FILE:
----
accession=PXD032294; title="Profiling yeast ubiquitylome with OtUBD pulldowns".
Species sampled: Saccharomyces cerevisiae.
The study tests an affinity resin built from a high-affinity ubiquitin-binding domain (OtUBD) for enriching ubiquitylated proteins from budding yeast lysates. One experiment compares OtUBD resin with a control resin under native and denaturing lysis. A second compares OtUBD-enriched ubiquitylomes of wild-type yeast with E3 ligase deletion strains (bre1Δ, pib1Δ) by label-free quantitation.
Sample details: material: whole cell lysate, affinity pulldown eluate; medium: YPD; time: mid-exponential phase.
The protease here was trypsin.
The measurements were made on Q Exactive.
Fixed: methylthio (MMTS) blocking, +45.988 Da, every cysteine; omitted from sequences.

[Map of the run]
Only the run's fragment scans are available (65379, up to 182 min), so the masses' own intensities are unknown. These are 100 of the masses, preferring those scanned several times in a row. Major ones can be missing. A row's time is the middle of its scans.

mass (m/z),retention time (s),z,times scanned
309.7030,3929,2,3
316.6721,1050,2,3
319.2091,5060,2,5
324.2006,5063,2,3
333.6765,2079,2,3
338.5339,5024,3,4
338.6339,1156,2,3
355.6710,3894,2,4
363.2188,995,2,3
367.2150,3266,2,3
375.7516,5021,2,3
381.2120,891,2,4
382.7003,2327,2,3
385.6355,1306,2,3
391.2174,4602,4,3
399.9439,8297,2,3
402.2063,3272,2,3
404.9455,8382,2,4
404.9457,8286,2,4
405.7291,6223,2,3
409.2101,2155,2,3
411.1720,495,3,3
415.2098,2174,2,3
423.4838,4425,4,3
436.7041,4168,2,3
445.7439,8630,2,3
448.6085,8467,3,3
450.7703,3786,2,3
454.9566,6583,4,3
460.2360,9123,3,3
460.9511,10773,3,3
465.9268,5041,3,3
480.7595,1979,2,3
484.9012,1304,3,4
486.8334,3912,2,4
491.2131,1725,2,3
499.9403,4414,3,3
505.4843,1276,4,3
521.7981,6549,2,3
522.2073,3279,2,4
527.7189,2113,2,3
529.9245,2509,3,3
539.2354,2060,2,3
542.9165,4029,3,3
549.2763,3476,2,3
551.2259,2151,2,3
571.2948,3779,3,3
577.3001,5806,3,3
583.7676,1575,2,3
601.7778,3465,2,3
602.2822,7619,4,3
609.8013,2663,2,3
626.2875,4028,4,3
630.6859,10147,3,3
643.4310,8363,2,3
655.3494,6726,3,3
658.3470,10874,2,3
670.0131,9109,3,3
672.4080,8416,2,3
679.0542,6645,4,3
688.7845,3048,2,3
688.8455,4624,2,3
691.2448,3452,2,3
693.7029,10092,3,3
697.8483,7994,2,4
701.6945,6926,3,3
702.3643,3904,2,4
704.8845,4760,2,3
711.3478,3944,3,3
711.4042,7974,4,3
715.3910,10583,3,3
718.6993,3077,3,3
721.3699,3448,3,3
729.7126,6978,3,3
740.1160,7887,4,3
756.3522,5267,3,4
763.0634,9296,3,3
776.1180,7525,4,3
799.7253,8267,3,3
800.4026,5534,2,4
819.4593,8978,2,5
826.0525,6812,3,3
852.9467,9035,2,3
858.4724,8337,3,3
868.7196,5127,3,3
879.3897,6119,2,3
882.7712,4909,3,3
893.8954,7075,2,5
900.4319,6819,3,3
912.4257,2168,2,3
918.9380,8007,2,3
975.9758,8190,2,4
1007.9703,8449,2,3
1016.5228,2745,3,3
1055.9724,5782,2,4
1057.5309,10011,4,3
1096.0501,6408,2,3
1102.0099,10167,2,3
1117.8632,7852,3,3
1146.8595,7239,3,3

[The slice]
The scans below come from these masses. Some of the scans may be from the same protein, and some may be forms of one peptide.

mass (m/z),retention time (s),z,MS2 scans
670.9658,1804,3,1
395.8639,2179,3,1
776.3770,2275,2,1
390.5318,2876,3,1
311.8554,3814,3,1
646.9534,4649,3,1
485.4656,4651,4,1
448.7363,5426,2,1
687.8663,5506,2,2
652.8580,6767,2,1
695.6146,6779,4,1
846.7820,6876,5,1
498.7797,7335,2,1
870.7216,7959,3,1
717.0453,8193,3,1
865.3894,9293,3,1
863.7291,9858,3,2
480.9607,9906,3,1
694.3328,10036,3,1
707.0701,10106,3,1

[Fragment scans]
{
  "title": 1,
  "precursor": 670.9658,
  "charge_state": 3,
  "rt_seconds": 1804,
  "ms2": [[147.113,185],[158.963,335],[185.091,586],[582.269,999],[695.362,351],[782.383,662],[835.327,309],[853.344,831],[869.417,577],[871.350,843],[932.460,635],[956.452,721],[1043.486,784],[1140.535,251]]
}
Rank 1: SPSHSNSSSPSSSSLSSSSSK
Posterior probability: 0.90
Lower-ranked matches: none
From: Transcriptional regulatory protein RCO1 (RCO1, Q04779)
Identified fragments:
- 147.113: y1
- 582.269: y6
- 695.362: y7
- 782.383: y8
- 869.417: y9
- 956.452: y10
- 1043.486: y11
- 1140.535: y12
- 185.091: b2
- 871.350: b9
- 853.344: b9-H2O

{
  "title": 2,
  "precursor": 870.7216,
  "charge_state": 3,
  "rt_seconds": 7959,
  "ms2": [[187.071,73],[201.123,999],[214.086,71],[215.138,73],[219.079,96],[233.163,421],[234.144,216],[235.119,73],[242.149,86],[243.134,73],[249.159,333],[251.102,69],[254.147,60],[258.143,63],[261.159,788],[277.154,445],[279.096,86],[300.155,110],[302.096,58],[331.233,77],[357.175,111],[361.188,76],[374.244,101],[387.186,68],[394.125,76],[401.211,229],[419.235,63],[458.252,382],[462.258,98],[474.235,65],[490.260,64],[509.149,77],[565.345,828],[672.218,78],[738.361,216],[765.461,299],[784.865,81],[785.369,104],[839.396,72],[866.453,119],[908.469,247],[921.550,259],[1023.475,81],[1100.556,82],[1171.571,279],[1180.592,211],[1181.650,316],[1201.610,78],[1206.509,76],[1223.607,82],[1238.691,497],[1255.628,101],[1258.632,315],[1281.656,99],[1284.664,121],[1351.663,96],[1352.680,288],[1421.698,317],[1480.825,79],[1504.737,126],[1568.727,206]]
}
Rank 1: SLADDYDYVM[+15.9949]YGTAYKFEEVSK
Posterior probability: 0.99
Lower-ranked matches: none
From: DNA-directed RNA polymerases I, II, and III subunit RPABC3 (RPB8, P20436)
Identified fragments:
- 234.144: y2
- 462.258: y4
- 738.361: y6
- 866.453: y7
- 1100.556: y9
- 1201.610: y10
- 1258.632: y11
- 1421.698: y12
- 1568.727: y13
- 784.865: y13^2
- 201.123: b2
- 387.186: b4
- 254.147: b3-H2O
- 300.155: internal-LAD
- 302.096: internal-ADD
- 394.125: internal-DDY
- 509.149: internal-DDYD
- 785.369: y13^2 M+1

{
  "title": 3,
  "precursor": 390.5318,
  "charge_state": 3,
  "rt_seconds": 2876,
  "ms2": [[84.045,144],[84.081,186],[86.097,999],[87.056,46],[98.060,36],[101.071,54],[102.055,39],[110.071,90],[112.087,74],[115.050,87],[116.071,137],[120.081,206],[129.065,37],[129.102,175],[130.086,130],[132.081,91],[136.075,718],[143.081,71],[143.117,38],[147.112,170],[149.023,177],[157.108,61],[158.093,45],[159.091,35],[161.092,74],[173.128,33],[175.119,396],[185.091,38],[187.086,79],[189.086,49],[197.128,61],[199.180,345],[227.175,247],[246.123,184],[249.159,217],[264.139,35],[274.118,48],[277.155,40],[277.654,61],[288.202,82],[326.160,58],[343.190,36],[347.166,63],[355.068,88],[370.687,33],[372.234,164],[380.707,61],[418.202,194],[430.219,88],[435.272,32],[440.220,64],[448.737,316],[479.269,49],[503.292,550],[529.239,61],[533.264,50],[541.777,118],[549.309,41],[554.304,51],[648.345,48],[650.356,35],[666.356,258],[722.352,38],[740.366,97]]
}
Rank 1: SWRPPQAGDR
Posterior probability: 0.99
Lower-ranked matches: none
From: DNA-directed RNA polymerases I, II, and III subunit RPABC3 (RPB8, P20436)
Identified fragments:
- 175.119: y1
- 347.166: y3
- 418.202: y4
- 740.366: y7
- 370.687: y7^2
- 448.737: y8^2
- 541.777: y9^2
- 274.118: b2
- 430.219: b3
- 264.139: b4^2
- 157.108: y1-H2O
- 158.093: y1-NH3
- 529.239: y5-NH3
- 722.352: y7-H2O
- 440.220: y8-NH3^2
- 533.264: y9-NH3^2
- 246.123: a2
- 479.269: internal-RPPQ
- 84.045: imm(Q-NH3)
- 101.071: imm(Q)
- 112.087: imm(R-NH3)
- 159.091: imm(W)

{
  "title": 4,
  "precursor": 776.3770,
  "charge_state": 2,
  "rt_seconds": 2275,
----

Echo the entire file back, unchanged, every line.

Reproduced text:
accession=PXD032294; title="Profiling yeast ubiquitylome with OtUBD pulldowns".
Species sampled: Saccharomyces cerevisiae.
The study tests an affinity resin built from a high-affinity ubiquitin-binding domain (OtUBD) for enriching ubiquitylated proteins from budding yeast lysates. One experiment compares OtUBD resin with a control resin under native and denaturing lysis. A second compares OtUBD-enriched ubiquitylomes of wild-type yeast with E3 ligase deletion strains (bre1Δ, pib1Δ) by label-free quantitation.
Sample details: material: whole cell lysate, affinity pulldown eluate; medium: YPD; time: mid-exponential phase.
The protease here was trypsin.
The measurements were made on Q Exactive.
Fixed: methylthio (MMTS) blocking, +45.988 Da, every cysteine; omitted from sequences.

[Map of the run]
Only the run's fragment scans are available (65379, up to 182 min), so the masses' own intensities are unknown. These are 100 of the masses, preferring those scanned several times in a row. Major ones can be missing. A row's time is the middle of its scans.

mass (m/z),retention time (s),z,times scanned
309.7030,3929,2,3
316.6721,1050,2,3
319.2091,5060,2,5
324.2006,5063,2,3
333.6765,2079,2,3
338.5339,5024,3,4
338.6339,1156,2,3
355.6710,3894,2,4
363.2188,995,2,3
367.2150,3266,2,3
375.7516,5021,2,3
381.2120,891,2,4
382.7003,2327,2,3
385.6355,1306,2,3
391.2174,4602,4,3
399.9439,8297,2,3
402.2063,3272,2,3
404.9455,8382,2,4
404.9457,8286,2,4
405.7291,6223,2,3
409.2101,2155,2,3
411.1720,495,3,3
415.2098,2174,2,3
423.4838,4425,4,3
436.7041,4168,2,3
445.7439,8630,2,3
448.6085,8467,3,3
450.7703,3786,2,3
454.9566,6583,4,3
460.2360,9123,3,3
460.9511,10773,3,3
465.9268,5041,3,3
480.7595,1979,2,3
484.9012,1304,3,4
486.8334,3912,2,4
491.2131,1725,2,3
499.9403,4414,3,3
505.4843,1276,4,3
521.7981,6549,2,3
522.2073,3279,2,4
527.7189,2113,2,3
529.9245,2509,3,3
539.2354,2060,2,3
542.9165,4029,3,3
549.2763,3476,2,3
551.2259,2151,2,3
571.2948,3779,3,3
577.3001,5806,3,3
583.7676,1575,2,3
601.7778,3465,2,3
602.2822,7619,4,3
609.8013,2663,2,3
626.2875,4028,4,3
630.6859,10147,3,3
643.4310,8363,2,3
655.3494,6726,3,3
658.3470,10874,2,3
670.0131,9109,3,3
672.4080,8416,2,3
679.0542,6645,4,3
688.7845,3048,2,3
688.8455,4624,2,3
691.2448,3452,2,3
693.7029,10092,3,3
697.8483,7994,2,4
701.6945,6926,3,3
702.3643,3904,2,4
704.8845,4760,2,3
711.3478,3944,3,3
711.4042,7974,4,3
715.3910,10583,3,3
718.6993,3077,3,3
721.3699,3448,3,3
729.7126,6978,3,3
740.1160,7887,4,3
756.3522,5267,3,4
763.0634,9296,3,3
776.1180,7525,4,3
799.7253,8267,3,3
800.4026,5534,2,4
819.4593,8978,2,5
826.0525,6812,3,3
852.9467,9035,2,3
858.4724,8337,3,3
868.7196,5127,3,3
879.3897,6119,2,3
882.7712,4909,3,3
893.8954,7075,2,5
900.4319,6819,3,3
912.4257,2168,2,3
918.9380,8007,2,3
975.9758,8190,2,4
1007.9703,8449,2,3
1016.5228,2745,3,3
1055.9724,5782,2,4
1057.5309,10011,4,3
1096.0501,6408,2,3
1102.0099,10167,2,3
1117.8632,7852,3,3
1146.8595,7239,3,3

[The slice]
The scans below come from these masses. Some of the scans may be from the same protein, and some may be forms of one peptide.

mass (m/z),retention time (s),z,MS2 scans
670.9658,1804,3,1
395.8639,2179,3,1
776.3770,2275,2,1
390.5318,2876,3,1
311.8554,3814,3,1
646.9534,4649,3,1
485.4656,4651,4,1
448.7363,5426,2,1
687.8663,5506,2,2
652.8580,6767,2,1
695.6146,6779,4,1
846.7820,6876,5,1
498.7797,7335,2,1
870.7216,7959,3,1
717.0453,8193,3,1
865.3894,9293,3,1
863.7291,9858,3,2
480.9607,9906,3,1
694.3328,10036,3,1
707.0701,10106,3,1

[Fragment scans]
{
  "title": 1,
  "precursor": 670.9658,
  "charge_state": 3,
  "rt_seconds": 1804,
  "ms2": [[147.113,185],[158.963,335],[185.091,586],[582.269,999],[695.362,351],[782.383,662],[835.327,309],[853.344,831],[869.417,577],[871.350,843],[932.460,635],[956.452,721],[1043.486,784],[1140.535,251]]
}
Rank 1: SPSHSNSSSPSSSSLSSSSSK
Posterior probability: 0.90
Lower-ranked matches: none
From: Transcriptional regulatory protein RCO1 (RCO1, Q04779)
Identified fragments:
- 147.113: y1
- 582.269: y6
- 695.362: y7
- 782.383: y8
- 869.417: y9
- 956.452: y10
- 1043.486: y11
- 1140.535: y12
- 185.091: b2
- 871.350: b9
- 853.344: b9-H2O

{
  "title": 2,
  "precursor": 870.7216,
  "charge_state": 3,
  "rt_seconds": 7959,
  "ms2": [[187.071,73],[201.123,999],[214.086,71],[215.138,73],[219.079,96],[233.163,421],[234.144,216],[235.119,73],[242.149,86],[243.134,73],[249.159,333],[251.102,69],[254.147,60],[258.143,63],[261.159,788],[277.154,445],[279.096,86],[300.155,110],[302.096,58],[331.233,77],[357.175,111],[361.188,76],[374.244,101],[387.186,68],[394.125,76],[401.211,229],[419.235,63],[458.252,382],[462.258,98],[474.235,65],[490.260,64],[509.149,77],[565.345,828],[672.218,78],[738.361,216],[765.461,299],[784.865,81],[785.369,104],[839.396,72],[866.453,119],[908.469,247],[921.550,259],[1023.475,81],[1100.556,82],[1171.571,279],[1180.592,211],[1181.650,316],[1201.610,78],[1206.509,76],[1223.607,82],[1238.691,497],[1255.628,101],[1258.632,315],[1281.656,99],[1284.664,121],[1351.663,96],[1352.680,288],[1421.698,317],[1480.825,79],[1504.737,126],[1568.727,206]]
}
Rank 1: SLADDYDYVM[+15.9949]YGTAYKFEEVSK
Posterior probability: 0.99
Lower-ranked matches: none
From: DNA-directed RNA polymerases I, II, and III subunit RPABC3 (RPB8, P20436)
Identified fragments:
- 234.144: y2
- 462.258: y4
- 738.361: y6
- 866.453: y7
- 1100.556: y9
- 1201.610: y10
- 1258.632: y11
- 1421.698: y12
- 1568.727: y13
- 784.865: y13^2
- 201.123: b2
- 387.186: b4
- 254.147: b3-H2O
- 300.155: internal-LAD
- 302.096: internal-ADD
- 394.125: internal-DDY
- 509.149: internal-DDYD
- 785.369: y13^2 M+1

{
  "title": 3,
  "precursor": 390.5318,
  "charge_state": 3,
  "rt_seconds": 2876,
  "ms2": [[84.045,144],[84.081,186],[86.097,999],[87.056,46],[98.060,36],[101.071,54],[102.055,39],[110.071,90],[112.087,74],[115.050,87],[116.071,137],[120.081,206],[129.065,37],[129.102,175],[130.086,130],[132.081,91],[136.075,718],[143.081,71],[143.117,38],[147.112,170],[149.023,177],[157.108,61],[158.093,45],[159.091,35],[161.092,74],[173.128,33],[175.119,396],[185.091,38],[187.086,79],[189.086,49],[197.128,61],[199.180,345],[227.175,247],[246.123,184],[249.159,217],[264.139,35],[274.118,48],[277.155,40],[277.654,61],[288.202,82],[326.160,58],[343.190,36],[347.166,63],[355.068,88],[370.687,33],[372.234,164],[380.707,61],[418.202,194],[430.219,88],[435.272,32],[440.220,64],[448.737,316],[479.269,49],[503.292,550],[529.239,61],[533.264,50],[541.777,118],[549.309,41],[554.304,51],[648.345,48],[650.356,35],[666.356,258],[722.352,38],[740.366,97]]
}
Rank 1: SWRPPQAGDR
Posterior probability: 0.99
Lower-ranked matches: none
From: DNA-directed RNA polymerases I, II, and III subunit RPABC3 (RPB8, P20436)
Identified fragments:
- 175.119: y1
- 347.166: y3
- 418.202: y4
- 740.366: y7
- 370.687: y7^2
- 448.737: y8^2
- 541.777: y9^2
- 274.118: b2
- 430.219: b3
- 264.139: b4^2
- 157.108: y1-H2O
- 158.093: y1-NH3
- 529.239: y5-NH3
- 722.352: y7-H2O
- 440.220: y8-NH3^2
- 533.264: y9-NH3^2
- 246.123: a2
- 479.269: internal-RPPQ
- 84.045: imm(Q-NH3)
- 101.071: imm(Q)
- 112.087: imm(R-NH3)
- 159.091: imm(W)

{
  "title": 4,
  "precursor": 776.3770,
  "charge_state": 2,
  "rt_seconds": 2275,